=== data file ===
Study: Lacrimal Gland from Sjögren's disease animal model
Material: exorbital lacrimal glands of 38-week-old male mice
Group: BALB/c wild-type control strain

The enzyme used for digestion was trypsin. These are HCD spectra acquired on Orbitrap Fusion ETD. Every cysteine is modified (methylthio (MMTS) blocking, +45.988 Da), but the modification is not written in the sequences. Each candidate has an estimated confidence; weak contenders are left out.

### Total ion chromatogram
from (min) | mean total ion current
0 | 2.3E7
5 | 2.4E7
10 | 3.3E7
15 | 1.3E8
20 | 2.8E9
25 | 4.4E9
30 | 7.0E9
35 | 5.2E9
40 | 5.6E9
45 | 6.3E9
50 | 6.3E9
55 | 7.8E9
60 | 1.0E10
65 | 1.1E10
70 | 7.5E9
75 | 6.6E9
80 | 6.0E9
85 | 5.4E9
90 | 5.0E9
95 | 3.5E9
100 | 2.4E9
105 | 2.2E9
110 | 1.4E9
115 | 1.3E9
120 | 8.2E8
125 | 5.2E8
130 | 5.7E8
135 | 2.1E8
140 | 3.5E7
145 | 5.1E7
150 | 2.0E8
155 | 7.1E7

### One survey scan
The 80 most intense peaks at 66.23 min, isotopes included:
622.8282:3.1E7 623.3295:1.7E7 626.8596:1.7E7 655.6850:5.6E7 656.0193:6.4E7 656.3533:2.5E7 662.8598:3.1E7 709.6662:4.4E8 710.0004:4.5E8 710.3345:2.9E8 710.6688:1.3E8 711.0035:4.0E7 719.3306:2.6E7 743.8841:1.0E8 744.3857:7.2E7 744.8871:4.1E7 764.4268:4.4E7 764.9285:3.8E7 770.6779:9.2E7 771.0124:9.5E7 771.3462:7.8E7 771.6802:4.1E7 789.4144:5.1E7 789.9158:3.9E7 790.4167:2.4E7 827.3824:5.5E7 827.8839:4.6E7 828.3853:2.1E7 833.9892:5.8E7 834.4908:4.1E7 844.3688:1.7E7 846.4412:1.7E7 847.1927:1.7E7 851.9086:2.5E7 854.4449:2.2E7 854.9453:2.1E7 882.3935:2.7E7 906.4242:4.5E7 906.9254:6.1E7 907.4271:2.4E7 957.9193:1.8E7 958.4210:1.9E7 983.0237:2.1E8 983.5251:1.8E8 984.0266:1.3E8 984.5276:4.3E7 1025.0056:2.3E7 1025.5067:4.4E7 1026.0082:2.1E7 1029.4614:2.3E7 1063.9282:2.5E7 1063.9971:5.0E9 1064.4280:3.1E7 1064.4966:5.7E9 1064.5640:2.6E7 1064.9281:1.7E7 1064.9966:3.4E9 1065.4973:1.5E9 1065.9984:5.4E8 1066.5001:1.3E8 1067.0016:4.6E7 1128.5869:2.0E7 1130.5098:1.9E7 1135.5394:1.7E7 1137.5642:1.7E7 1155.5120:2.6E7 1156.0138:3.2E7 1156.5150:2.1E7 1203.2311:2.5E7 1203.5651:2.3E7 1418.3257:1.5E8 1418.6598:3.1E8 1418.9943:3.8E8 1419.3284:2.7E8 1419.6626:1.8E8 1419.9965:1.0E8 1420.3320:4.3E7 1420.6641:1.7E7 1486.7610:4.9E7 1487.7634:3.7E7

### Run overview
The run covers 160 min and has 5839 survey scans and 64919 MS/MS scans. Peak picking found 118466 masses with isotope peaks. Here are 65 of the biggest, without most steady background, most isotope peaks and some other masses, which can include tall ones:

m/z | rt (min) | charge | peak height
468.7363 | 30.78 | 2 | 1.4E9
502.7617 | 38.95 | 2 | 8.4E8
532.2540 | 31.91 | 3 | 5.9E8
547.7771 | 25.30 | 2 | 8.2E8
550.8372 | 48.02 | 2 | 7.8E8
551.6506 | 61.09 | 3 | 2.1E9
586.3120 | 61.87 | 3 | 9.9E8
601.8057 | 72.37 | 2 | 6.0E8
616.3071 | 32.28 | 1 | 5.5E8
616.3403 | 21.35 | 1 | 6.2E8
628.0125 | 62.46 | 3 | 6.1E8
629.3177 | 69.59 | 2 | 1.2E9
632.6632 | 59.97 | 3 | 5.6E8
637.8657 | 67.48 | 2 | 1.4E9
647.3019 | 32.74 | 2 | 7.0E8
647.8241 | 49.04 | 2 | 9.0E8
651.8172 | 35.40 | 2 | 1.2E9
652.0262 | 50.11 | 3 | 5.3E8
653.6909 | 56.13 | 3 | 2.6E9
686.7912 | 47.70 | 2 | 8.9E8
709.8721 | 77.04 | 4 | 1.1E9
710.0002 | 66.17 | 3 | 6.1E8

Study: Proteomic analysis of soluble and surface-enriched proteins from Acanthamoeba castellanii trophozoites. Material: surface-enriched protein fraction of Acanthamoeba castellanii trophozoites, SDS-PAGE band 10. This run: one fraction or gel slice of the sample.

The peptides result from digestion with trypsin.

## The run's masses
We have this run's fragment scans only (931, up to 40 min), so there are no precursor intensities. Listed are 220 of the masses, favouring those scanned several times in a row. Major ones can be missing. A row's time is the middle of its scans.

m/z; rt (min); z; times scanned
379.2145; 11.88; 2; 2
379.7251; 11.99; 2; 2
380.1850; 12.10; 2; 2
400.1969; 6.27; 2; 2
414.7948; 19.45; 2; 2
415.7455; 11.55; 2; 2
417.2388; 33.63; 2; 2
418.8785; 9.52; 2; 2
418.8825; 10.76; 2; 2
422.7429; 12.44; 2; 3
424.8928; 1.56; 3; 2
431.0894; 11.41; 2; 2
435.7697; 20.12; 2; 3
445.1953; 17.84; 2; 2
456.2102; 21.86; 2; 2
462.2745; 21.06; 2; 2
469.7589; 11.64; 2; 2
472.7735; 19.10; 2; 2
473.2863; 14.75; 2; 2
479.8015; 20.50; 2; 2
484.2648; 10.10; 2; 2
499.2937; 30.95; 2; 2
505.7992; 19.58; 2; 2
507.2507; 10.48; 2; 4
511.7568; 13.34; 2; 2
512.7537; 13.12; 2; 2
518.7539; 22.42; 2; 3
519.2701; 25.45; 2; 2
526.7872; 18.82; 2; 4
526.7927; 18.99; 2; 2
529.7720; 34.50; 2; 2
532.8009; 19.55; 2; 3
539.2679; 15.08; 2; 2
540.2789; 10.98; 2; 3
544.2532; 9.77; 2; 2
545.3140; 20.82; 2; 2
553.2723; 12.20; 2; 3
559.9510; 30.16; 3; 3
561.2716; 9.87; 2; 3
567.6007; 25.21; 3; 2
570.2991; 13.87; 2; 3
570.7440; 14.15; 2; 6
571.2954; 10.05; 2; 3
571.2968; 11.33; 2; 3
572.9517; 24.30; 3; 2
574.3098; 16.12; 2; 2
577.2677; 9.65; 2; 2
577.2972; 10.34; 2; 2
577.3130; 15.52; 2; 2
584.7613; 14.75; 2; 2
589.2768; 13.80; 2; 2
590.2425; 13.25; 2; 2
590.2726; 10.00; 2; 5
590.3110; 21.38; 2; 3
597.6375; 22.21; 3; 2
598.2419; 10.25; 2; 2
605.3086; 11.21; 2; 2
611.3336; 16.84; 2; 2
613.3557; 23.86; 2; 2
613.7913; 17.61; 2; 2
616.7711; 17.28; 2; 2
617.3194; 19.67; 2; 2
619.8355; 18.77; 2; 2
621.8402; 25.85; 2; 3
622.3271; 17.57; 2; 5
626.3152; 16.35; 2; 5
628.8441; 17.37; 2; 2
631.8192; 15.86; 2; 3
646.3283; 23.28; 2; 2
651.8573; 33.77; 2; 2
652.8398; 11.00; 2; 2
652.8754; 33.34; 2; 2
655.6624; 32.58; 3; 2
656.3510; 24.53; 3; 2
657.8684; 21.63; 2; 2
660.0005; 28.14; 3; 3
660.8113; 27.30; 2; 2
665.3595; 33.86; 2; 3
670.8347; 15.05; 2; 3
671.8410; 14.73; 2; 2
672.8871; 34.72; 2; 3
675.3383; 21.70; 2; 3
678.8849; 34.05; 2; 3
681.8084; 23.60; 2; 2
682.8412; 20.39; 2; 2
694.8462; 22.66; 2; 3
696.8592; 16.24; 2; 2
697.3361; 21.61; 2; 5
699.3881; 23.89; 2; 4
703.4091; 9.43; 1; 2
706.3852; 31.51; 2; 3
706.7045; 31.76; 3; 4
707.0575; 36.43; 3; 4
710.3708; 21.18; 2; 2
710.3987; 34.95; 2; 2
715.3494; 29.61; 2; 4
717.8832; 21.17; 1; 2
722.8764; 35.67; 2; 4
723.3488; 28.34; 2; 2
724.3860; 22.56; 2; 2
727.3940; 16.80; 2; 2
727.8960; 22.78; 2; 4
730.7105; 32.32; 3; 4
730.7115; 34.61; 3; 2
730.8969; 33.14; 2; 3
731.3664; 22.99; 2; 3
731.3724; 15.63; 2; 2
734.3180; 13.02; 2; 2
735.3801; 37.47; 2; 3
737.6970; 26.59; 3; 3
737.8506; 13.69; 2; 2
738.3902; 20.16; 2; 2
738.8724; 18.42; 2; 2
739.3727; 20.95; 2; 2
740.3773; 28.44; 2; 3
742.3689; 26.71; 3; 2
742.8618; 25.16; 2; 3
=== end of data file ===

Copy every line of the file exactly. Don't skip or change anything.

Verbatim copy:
Study: Lacrimal Gland from Sjögren's disease animal model
Material: exorbital lacrimal glands of 38-week-old male mice
Group: BALB/c wild-type control strain

The enzyme used for digestion was trypsin. These are HCD spectra acquired on Orbitrap Fusion ETD. Every cysteine is modified (methylthio (MMTS) blocking, +45.988 Da), but the modification is not written in the sequences. Each candidate has an estimated confidence; weak contenders are left out.

### Total ion chromatogram
from (min) | mean total ion current
0 | 2.3E7
5 | 2.4E7
10 | 3.3E7
15 | 1.3E8
20 | 2.8E9
25 | 4.4E9
30 | 7.0E9
35 | 5.2E9
40 | 5.6E9
45 | 6.3E9
50 | 6.3E9
55 | 7.8E9
60 | 1.0E10
65 | 1.1E10
70 | 7.5E9
75 | 6.6E9
80 | 6.0E9
85 | 5.4E9
90 | 5.0E9
95 | 3.5E9
100 | 2.4E9
105 | 2.2E9
110 | 1.4E9
115 | 1.3E9
120 | 8.2E8
125 | 5.2E8
130 | 5.7E8
135 | 2.1E8
140 | 3.5E7
145 | 5.1E7
150 | 2.0E8
155 | 7.1E7

### One survey scan
The 80 most intense peaks at 66.23 min, isotopes included:
622.8282:3.1E7 623.3295:1.7E7 626.8596:1.7E7 655.6850:5.6E7 656.0193:6.4E7 656.3533:2.5E7 662.8598:3.1E7 709.6662:4.4E8 710.0004:4.5E8 710.3345:2.9E8 710.6688:1.3E8 711.0035:4.0E7 719.3306:2.6E7 743.8841:1.0E8 744.3857:7.2E7 744.8871:4.1E7 764.4268:4.4E7 764.9285:3.8E7 770.6779:9.2E7 771.0124:9.5E7 771.3462:7.8E7 771.6802:4.1E7 789.4144:5.1E7 789.9158:3.9E7 790.4167:2.4E7 827.3824:5.5E7 827.8839:4.6E7 828.3853:2.1E7 833.9892:5.8E7 834.4908:4.1E7 844.3688:1.7E7 846.4412:1.7E7 847.1927:1.7E7 851.9086:2.5E7 854.4449:2.2E7 854.9453:2.1E7 882.3935:2.7E7 906.4242:4.5E7 906.9254:6.1E7 907.4271:2.4E7 957.9193:1.8E7 958.4210:1.9E7 983.0237:2.1E8 983.5251:1.8E8 984.0266:1.3E8 984.5276:4.3E7 1025.0056:2.3E7 1025.5067:4.4E7 1026.0082:2.1E7 1029.4614:2.3E7 1063.9282:2.5E7 1063.9971:5.0E9 1064.4280:3.1E7 1064.4966:5.7E9 1064.5640:2.6E7 1064.9281:1.7E7 1064.9966:3.4E9 1065.4973:1.5E9 1065.9984:5.4E8 1066.5001:1.3E8 1067.0016:4.6E7 1128.5869:2.0E7 1130.5098:1.9E7 1135.5394:1.7E7 1137.5642:1.7E7 1155.5120:2.6E7 1156.0138:3.2E7 1156.5150:2.1E7 1203.2311:2.5E7 1203.5651:2.3E7 1418.3257:1.5E8 1418.6598:3.1E8 1418.9943:3.8E8 1419.3284:2.7E8 1419.6626:1.8E8 1419.9965:1.0E8 1420.3320:4.3E7 1420.6641:1.7E7 1486.7610:4.9E7 1487.7634:3.7E7

### Run overview
The run covers 160 min and has 5839 survey scans and 64919 MS/MS scans. Peak picking found 118466 masses with isotope peaks. Here are 65 of the biggest, without most steady background, most isotope peaks and some other masses, which can include tall ones:

m/z | rt (min) | charge | peak height
468.7363 | 30.78 | 2 | 1.4E9
502.7617 | 38.95 | 2 | 8.4E8
532.2540 | 31.91 | 3 | 5.9E8
547.7771 | 25.30 | 2 | 8.2E8
550.8372 | 48.02 | 2 | 7.8E8
551.6506 | 61.09 | 3 | 2.1E9
586.3120 | 61.87 | 3 | 9.9E8
601.8057 | 72.37 | 2 | 6.0E8
616.3071 | 32.28 | 1 | 5.5E8
616.3403 | 21.35 | 1 | 6.2E8
628.0125 | 62.46 | 3 | 6.1E8
629.3177 | 69.59 | 2 | 1.2E9
632.6632 | 59.97 | 3 | 5.6E8
637.8657 | 67.48 | 2 | 1.4E9
647.3019 | 32.74 | 2 | 7.0E8
647.8241 | 49.04 | 2 | 9.0E8
651.8172 | 35.40 | 2 | 1.2E9
652.0262 | 50.11 | 3 | 5.3E8
653.6909 | 56.13 | 3 | 2.6E9
686.7912 | 47.70 | 2 | 8.9E8
709.8721 | 77.04 | 4 | 1.1E9
710.0002 | 66.17 | 3 | 6.1E8

Study: Proteomic analysis of soluble and surface-enriched proteins from Acanthamoeba castellanii trophozoites. Material: surface-enriched protein fraction of Acanthamoeba castellanii trophozoites, SDS-PAGE band 10. This run: one fraction or gel slice of the sample.

The peptides result from digestion with trypsin.

## The run's masses
We have this run's fragment scans only (931, up to 40 min), so there are no precursor intensities. Listed are 220 of the masses, favouring those scanned several times in a row. Major ones can be missing. A row's time is the middle of its scans.

m/z; rt (min); z; times scanned
379.2145; 11.88; 2; 2
379.7251; 11.99; 2; 2
380.1850; 12.10; 2; 2
400.1969; 6.27; 2; 2
414.7948; 19.45; 2; 2
415.7455; 11.55; 2; 2
417.2388; 33.63; 2; 2
418.8785; 9.52; 2; 2
418.8825; 10.76; 2; 2
422.7429; 12.44; 2; 3
424.8928; 1.56; 3; 2
431.0894; 11.41; 2; 2
435.7697; 20.12; 2; 3
445.1953; 17.84; 2; 2
456.2102; 21.86; 2; 2
462.2745; 21.06; 2; 2
469.7589; 11.64; 2; 2
472.7735; 19.10; 2; 2
473.2863; 14.75; 2; 2
479.8015; 20.50; 2; 2
484.2648; 10.10; 2; 2
499.2937; 30.95; 2; 2
505.7992; 19.58; 2; 2
507.2507; 10.48; 2; 4
511.7568; 13.34; 2; 2
512.7537; 13.12; 2; 2
518.7539; 22.42; 2; 3
519.2701; 25.45; 2; 2
526.7872; 18.82; 2; 4
526.7927; 18.99; 2; 2
529.7720; 34.50; 2; 2
532.8009; 19.55; 2; 3
539.2679; 15.08; 2; 2
540.2789; 10.98; 2; 3
544.2532; 9.77; 2; 2
545.3140; 20.82; 2; 2
553.2723; 12.20; 2; 3
559.9510; 30.16; 3; 3
561.2716; 9.87; 2; 3
567.6007; 25.21; 3; 2
570.2991; 13.87; 2; 3
570.7440; 14.15; 2; 6
571.2954; 10.05; 2; 3
571.2968; 11.33; 2; 3
572.9517; 24.30; 3; 2
574.3098; 16.12; 2; 2
577.2677; 9.65; 2; 2
577.2972; 10.34; 2; 2
577.3130; 15.52; 2; 2
584.7613; 14.75; 2; 2
589.2768; 13.80; 2; 2
590.2425; 13.25; 2; 2
590.2726; 10.00; 2; 5
590.3110; 21.38; 2; 3
597.6375; 22.21; 3; 2
598.2419; 10.25; 2; 2
605.3086; 11.21; 2; 2
611.3336; 16.84; 2; 2
613.3557; 23.86; 2; 2
613.7913; 17.61; 2; 2
616.7711; 17.28; 2; 2
617.3194; 19.67; 2; 2
619.8355; 18.77; 2; 2
621.8402; 25.85; 2; 3
622.3271; 17.57; 2; 5
626.3152; 16.35; 2; 5
628.8441; 17.37; 2; 2
631.8192; 15.86; 2; 3
646.3283; 23.28; 2; 2
651.8573; 33.77; 2; 2
652.8398; 11.00; 2; 2
652.8754; 33.34; 2; 2
655.6624; 32.58; 3; 2
656.3510; 24.53; 3; 2
657.8684; 21.63; 2; 2
660.0005; 28.14; 3; 3
660.8113; 27.30; 2; 2
665.3595; 33.86; 2; 3
670.8347; 15.05; 2; 3
671.8410; 14.73; 2; 2
672.8871; 34.72; 2; 3
675.3383; 21.70; 2; 3
678.8849; 34.05; 2; 3
681.8084; 23.60; 2; 2
682.8412; 20.39; 2; 2
694.8462; 22.66; 2; 3
696.8592; 16.24; 2; 2
697.3361; 21.61; 2; 5
699.3881; 23.89; 2; 4
703.4091; 9.43; 1; 2
706.3852; 31.51; 2; 3
706.7045; 31.76; 3; 4
707.0575; 36.43; 3; 4
710.3708; 21.18; 2; 2
710.3987; 34.95; 2; 2
715.3494; 29.61; 2; 4
717.8832; 21.17; 1; 2
722.8764; 35.67; 2; 4
723.3488; 28.34; 2; 2
724.3860; 22.56; 2; 2
727.3940; 16.80; 2; 2
727.8960; 22.78; 2; 4
730.7105; 32.32; 3; 4
730.7115; 34.61; 3; 2
730.8969; 33.14; 2; 3
731.3664; 22.99; 2; 3
731.3724; 15.63; 2; 2
734.3180; 13.02; 2; 2
735.3801; 37.47; 2; 3
737.6970; 26.59; 3; 3
737.8506; 13.69; 2; 2
738.3902; 20.16; 2; 2
738.8724; 18.42; 2; 2
739.3727; 20.95; 2; 2
740.3773; 28.44; 2; 3
742.3689; 26.71; 3; 2
742.8618; 25.16; 2; 3